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'Flickering Away' a Best of Sask nominee at YFF

To see Flickering Away attend YFF.
A still from Flickering Away.

YORKTON - A trip to the theatre to watch a film is different today – not just for movie goers, but those working behind the scenes.

A Saskatchewan film Flickering Away – a finalist for Best of Saskatchewan at this year’s Yorkton Film Festival – is about those changes.

“As Regina’s IMAX Theatre adapts to digital disruption in showcasing films, one projectionist shares his stories about the path of film reels, and its future. This film can be taken in a broader context - movie theatres in general are all experiencing some sort of digital disruption. This film brings a bit of nostalgia for some…watching Star Wars on opening night, run on film reels,” explained the film’s Director/Cinematographer/Editor: Kodiak Reinson.

Reinson said the film grew out of realization about the whole idea of what film is or was.

“When I think about the inspiration that led to the creation of this film, it came from the fact that I grew up in a time where many have a camera in their pockets because of cell phones,” he told Yorkton This Week. “I’m unfamiliar with any camera that uses physical film.

“My parents, on the other hand, had always used reels to take pictures or videos.

“When I learned that the Kramer IMAX in Regina, Saskatchewan, was still on film reel at the time, I wanted to find out more about this art form over the digital form of media I grew up on. I wanted to capture a bit of history, as once they pull the projectors that run using film reels, it can’t be placed back.”

The work is Reinson’s first documentary, made while taking classes, which was challenging in term’s of making a film.

“As a student, balancing school work with creating this film was the most challenging aspect,” said Reinson.” I was very thankful to Trevor Ewen and Ryan Holota, who made time out of their busy schedules to show me around the Kramer IMAX in Regina, and be a part of my film.

“Also, thank you to my fellow students (crew), Han Dillon and Ashley Ireland, and my Professor, Kyath Battie. A team effort was a crucial aspect of the film, as everyone helped make this film possible and the best it could be.”

But, time balance was not the only thing Reinson had to deal with in making Flickering Away.

“Another challenge was the projection room where this film was shot in,” he explained. “Two of the four walls were all glass, thus making it extremely difficult to place our cameras without catching our own reflections. 

“Also, they had limited lighting and the fans that kept the equipment running would run unexpectedly during filming. 

“I learned so much from these challenges. It forced me to problem solve how to light a room with two glass walls and figure out how to capture audio that works best for the film. 

“It also taught me the importance of editing.”

In the end though Reinson is pleased he has put some history on ‘film’.

“Capturing a piece of Saskatchewan’s history was one of my film's greatest strengths,” he said. “Many movie theatres do not have a film reel projector anymore, only digital ones. Capturing a moment in time is so rare, especially since it is in Saskatchewan; it is something that I will forever be grateful to film and share with the world.”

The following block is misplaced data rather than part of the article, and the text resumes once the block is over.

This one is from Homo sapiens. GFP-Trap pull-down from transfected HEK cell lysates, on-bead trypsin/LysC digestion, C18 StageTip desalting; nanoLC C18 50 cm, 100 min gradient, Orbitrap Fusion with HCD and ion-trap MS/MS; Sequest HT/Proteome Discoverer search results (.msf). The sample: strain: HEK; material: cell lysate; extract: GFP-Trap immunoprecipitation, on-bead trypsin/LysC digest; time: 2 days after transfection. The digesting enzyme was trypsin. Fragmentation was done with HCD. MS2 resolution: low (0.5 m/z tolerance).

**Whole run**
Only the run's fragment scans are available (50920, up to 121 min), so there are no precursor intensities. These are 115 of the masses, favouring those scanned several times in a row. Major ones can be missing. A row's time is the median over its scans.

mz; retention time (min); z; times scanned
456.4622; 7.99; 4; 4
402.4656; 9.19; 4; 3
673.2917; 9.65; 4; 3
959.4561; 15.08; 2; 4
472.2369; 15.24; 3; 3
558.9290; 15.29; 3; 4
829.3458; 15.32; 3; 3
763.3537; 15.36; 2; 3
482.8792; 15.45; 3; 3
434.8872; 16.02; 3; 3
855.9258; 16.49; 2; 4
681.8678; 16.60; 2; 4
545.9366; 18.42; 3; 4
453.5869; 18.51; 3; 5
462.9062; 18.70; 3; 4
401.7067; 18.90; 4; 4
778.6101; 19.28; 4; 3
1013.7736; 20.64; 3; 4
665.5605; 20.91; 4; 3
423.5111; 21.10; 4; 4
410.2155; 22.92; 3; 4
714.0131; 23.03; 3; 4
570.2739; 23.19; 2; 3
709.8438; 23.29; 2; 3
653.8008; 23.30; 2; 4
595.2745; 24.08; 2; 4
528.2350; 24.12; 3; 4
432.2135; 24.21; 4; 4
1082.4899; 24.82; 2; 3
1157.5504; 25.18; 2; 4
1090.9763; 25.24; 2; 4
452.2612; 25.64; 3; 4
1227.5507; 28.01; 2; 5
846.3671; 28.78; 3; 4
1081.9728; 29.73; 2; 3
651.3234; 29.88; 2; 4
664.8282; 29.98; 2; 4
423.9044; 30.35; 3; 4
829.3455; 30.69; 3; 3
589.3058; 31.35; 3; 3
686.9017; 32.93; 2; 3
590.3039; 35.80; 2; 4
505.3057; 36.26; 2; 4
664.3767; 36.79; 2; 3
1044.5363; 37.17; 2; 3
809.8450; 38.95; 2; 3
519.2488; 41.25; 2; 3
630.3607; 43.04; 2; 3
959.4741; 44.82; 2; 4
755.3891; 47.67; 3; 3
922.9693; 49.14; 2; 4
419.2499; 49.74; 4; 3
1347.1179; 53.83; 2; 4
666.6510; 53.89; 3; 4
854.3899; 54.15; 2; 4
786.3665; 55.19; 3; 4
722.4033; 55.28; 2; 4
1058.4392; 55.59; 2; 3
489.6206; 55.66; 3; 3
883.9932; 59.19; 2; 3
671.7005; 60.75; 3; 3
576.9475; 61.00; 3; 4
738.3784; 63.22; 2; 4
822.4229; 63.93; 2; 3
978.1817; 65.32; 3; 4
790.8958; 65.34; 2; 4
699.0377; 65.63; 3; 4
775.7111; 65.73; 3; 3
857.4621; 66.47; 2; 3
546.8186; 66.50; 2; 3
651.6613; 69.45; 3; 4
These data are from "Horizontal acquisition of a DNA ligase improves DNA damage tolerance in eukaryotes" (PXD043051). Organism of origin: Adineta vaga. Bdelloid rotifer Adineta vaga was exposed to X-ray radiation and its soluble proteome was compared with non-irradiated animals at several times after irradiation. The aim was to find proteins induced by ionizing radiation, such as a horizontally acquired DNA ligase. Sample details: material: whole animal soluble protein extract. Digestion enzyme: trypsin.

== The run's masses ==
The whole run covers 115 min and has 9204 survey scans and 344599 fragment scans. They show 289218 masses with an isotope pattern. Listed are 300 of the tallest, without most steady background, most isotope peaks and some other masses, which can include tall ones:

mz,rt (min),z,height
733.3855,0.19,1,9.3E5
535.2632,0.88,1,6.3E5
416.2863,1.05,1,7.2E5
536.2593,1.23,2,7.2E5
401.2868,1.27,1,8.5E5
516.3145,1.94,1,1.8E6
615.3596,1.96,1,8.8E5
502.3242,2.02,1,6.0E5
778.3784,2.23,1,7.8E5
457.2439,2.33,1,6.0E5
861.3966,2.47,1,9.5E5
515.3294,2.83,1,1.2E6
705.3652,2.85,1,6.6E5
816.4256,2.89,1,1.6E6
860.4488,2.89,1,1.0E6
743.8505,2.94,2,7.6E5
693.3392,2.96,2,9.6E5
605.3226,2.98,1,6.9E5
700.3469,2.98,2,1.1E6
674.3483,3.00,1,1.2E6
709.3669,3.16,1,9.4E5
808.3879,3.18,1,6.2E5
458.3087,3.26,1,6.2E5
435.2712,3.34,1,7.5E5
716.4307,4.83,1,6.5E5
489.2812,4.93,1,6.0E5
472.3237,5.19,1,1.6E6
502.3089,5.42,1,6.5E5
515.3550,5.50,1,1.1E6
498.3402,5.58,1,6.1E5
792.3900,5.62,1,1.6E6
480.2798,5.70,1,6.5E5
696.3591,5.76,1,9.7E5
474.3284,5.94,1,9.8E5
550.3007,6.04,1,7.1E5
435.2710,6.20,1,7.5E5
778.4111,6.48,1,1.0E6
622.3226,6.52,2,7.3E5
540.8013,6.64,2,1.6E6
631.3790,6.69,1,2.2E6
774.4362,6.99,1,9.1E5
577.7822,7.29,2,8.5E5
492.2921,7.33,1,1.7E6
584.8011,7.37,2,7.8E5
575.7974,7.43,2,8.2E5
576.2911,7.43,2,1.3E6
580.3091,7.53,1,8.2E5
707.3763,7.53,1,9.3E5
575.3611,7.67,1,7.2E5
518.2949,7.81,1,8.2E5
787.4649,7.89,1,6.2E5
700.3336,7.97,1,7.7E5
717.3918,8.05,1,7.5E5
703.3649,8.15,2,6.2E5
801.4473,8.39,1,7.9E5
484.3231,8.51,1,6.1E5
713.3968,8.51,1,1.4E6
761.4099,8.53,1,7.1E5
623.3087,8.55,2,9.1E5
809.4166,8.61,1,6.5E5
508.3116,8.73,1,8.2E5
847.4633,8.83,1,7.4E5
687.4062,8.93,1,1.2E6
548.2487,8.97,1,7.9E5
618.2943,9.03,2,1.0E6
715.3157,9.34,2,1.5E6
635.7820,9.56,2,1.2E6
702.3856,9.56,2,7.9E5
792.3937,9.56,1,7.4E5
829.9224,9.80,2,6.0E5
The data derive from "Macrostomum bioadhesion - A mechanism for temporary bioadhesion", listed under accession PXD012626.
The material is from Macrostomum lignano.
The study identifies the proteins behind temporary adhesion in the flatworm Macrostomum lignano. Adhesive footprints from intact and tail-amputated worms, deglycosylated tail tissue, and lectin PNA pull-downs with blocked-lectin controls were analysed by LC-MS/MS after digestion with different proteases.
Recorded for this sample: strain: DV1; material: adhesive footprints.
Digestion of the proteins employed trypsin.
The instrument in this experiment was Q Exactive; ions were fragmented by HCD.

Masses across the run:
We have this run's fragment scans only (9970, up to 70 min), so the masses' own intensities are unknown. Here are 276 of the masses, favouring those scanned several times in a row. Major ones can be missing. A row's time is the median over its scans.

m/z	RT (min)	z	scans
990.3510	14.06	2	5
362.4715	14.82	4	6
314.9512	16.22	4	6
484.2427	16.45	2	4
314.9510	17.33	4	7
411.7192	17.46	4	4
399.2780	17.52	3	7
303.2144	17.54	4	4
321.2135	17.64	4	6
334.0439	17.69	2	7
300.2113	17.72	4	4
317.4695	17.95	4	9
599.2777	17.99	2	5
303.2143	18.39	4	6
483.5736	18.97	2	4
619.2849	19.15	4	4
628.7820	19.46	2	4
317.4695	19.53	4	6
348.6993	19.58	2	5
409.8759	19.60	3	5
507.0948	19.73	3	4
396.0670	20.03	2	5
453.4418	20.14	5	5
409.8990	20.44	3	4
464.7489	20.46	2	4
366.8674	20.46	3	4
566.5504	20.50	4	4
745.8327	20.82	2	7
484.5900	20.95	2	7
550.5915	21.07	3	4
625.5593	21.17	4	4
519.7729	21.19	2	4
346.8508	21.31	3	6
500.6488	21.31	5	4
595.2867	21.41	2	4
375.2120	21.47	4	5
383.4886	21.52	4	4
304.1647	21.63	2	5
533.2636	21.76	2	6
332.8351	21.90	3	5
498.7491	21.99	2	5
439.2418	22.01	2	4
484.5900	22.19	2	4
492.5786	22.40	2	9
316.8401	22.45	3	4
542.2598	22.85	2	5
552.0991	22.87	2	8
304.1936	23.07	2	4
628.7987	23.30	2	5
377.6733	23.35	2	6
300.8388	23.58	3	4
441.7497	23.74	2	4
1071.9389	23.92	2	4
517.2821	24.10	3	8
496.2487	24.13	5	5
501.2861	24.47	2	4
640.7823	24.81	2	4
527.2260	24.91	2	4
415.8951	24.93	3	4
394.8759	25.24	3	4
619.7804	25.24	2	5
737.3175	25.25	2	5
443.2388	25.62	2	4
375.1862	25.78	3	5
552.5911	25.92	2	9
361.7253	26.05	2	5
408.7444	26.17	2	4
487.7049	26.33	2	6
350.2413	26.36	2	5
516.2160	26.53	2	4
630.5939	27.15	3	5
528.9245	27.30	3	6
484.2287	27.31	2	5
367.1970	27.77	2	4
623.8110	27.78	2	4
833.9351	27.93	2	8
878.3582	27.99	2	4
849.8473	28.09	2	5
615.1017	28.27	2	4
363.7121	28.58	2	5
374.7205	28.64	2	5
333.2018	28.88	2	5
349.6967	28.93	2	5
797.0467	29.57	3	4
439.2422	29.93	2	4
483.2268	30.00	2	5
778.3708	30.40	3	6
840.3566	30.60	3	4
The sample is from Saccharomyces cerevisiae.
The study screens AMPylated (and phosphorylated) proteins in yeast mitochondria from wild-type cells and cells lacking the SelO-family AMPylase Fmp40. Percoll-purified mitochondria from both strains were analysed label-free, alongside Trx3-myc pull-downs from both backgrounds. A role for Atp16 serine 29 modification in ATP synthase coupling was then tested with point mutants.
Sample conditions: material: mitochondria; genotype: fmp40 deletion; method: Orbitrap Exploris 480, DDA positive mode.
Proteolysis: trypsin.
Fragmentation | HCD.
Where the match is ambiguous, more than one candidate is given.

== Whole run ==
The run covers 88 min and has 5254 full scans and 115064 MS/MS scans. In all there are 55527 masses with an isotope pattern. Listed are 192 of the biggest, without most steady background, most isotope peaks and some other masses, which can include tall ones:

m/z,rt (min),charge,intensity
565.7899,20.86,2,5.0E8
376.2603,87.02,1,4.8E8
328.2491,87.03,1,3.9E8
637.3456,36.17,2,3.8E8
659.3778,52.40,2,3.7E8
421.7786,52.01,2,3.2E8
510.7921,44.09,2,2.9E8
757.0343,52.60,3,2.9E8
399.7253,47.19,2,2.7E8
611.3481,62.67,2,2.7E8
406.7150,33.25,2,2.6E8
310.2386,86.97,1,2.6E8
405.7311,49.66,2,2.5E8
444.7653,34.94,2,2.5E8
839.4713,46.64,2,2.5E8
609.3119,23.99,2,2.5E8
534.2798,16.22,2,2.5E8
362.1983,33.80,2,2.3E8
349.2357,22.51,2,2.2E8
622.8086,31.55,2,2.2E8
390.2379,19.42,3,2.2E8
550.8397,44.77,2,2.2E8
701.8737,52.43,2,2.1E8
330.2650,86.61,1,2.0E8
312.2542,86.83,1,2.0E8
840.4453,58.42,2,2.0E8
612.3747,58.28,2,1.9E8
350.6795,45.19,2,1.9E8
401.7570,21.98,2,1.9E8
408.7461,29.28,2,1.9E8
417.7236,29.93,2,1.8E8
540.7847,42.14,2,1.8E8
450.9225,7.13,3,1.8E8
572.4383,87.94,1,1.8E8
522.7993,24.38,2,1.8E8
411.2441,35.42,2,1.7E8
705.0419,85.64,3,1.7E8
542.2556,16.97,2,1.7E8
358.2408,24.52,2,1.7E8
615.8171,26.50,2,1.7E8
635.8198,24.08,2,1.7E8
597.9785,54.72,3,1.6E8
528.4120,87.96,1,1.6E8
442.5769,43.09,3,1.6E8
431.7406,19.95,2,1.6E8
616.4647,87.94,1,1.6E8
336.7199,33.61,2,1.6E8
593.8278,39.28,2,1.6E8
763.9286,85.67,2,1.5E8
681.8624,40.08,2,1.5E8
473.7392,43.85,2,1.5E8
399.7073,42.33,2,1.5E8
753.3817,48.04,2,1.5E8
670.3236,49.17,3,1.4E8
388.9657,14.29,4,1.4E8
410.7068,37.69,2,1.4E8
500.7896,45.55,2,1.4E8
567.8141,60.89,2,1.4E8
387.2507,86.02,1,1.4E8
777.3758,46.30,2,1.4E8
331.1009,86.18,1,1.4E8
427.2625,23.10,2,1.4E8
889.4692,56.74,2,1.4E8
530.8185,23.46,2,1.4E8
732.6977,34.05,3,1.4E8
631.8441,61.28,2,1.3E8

There is a broader element to the film too.

“It also shows how digital is disrupting every aspect of our lives, even in the entertainment industry,” said Reinson, adding “it is interesting that we’re capturing the change from film reels to digital using film format as the medium to do it with.” 

So when Reinson looks at the film now as a YFF nominee has her own view of it changed?

“I am surprised and excited that it has been nominated for such a prestigious award,” he said. “It started as a university project, and is now being seen by people around the world; it is incredible that it is in the league with other professional filmmakers.”

In general Reinson said her reaction to learning of the Best of Sask nomination was one of surprise. 

“I was completely shocked, honoured, and grateful that my film was considered for this category,” he said. “I am still a University of Regina Film student, so it is a huge honour to be on the stage with many established filmmakers, and I am grateful to be part of something within the community itself.”

Making it more important for Reinson is that this is a first.

“This is the first documentary I have ever created, so being nominated for an award within YFF is a great honour,” he reiterated. “Originally, this film started out as a class assignment. After completion, and at the urging of my professors, I’ve submitted this film to various film festivals both in Regina and internationally.”

In that regard there is a level of prestige being a YFF category finalist.

“Anytime a film is nominated for any award, it is always good,” said Reinson.

“Overall, I created the film because I wanted to capture a bit of history as a result of ever changing technology. My focus had been to share the wonder of physical film reels with others who have a love for film.

“Being nominated at YFF is an opportunity for more people to view the film.

“The Yorkton Film Festival showcases what can be done with films made in Saskatchewan.

“YFF is a very prestigious festival, so being involved with it in any way is beneficial and rewarding. It’s a place for people in the industry to meet and learn from one another. It also allows us to see films from around the world and learn about how films are created in different places. The films would also show what is happening in other cultures and society.”

To see Flickering Away attend YFF where Reinson said it will be shown calling the opportunity “a tremendous honour.”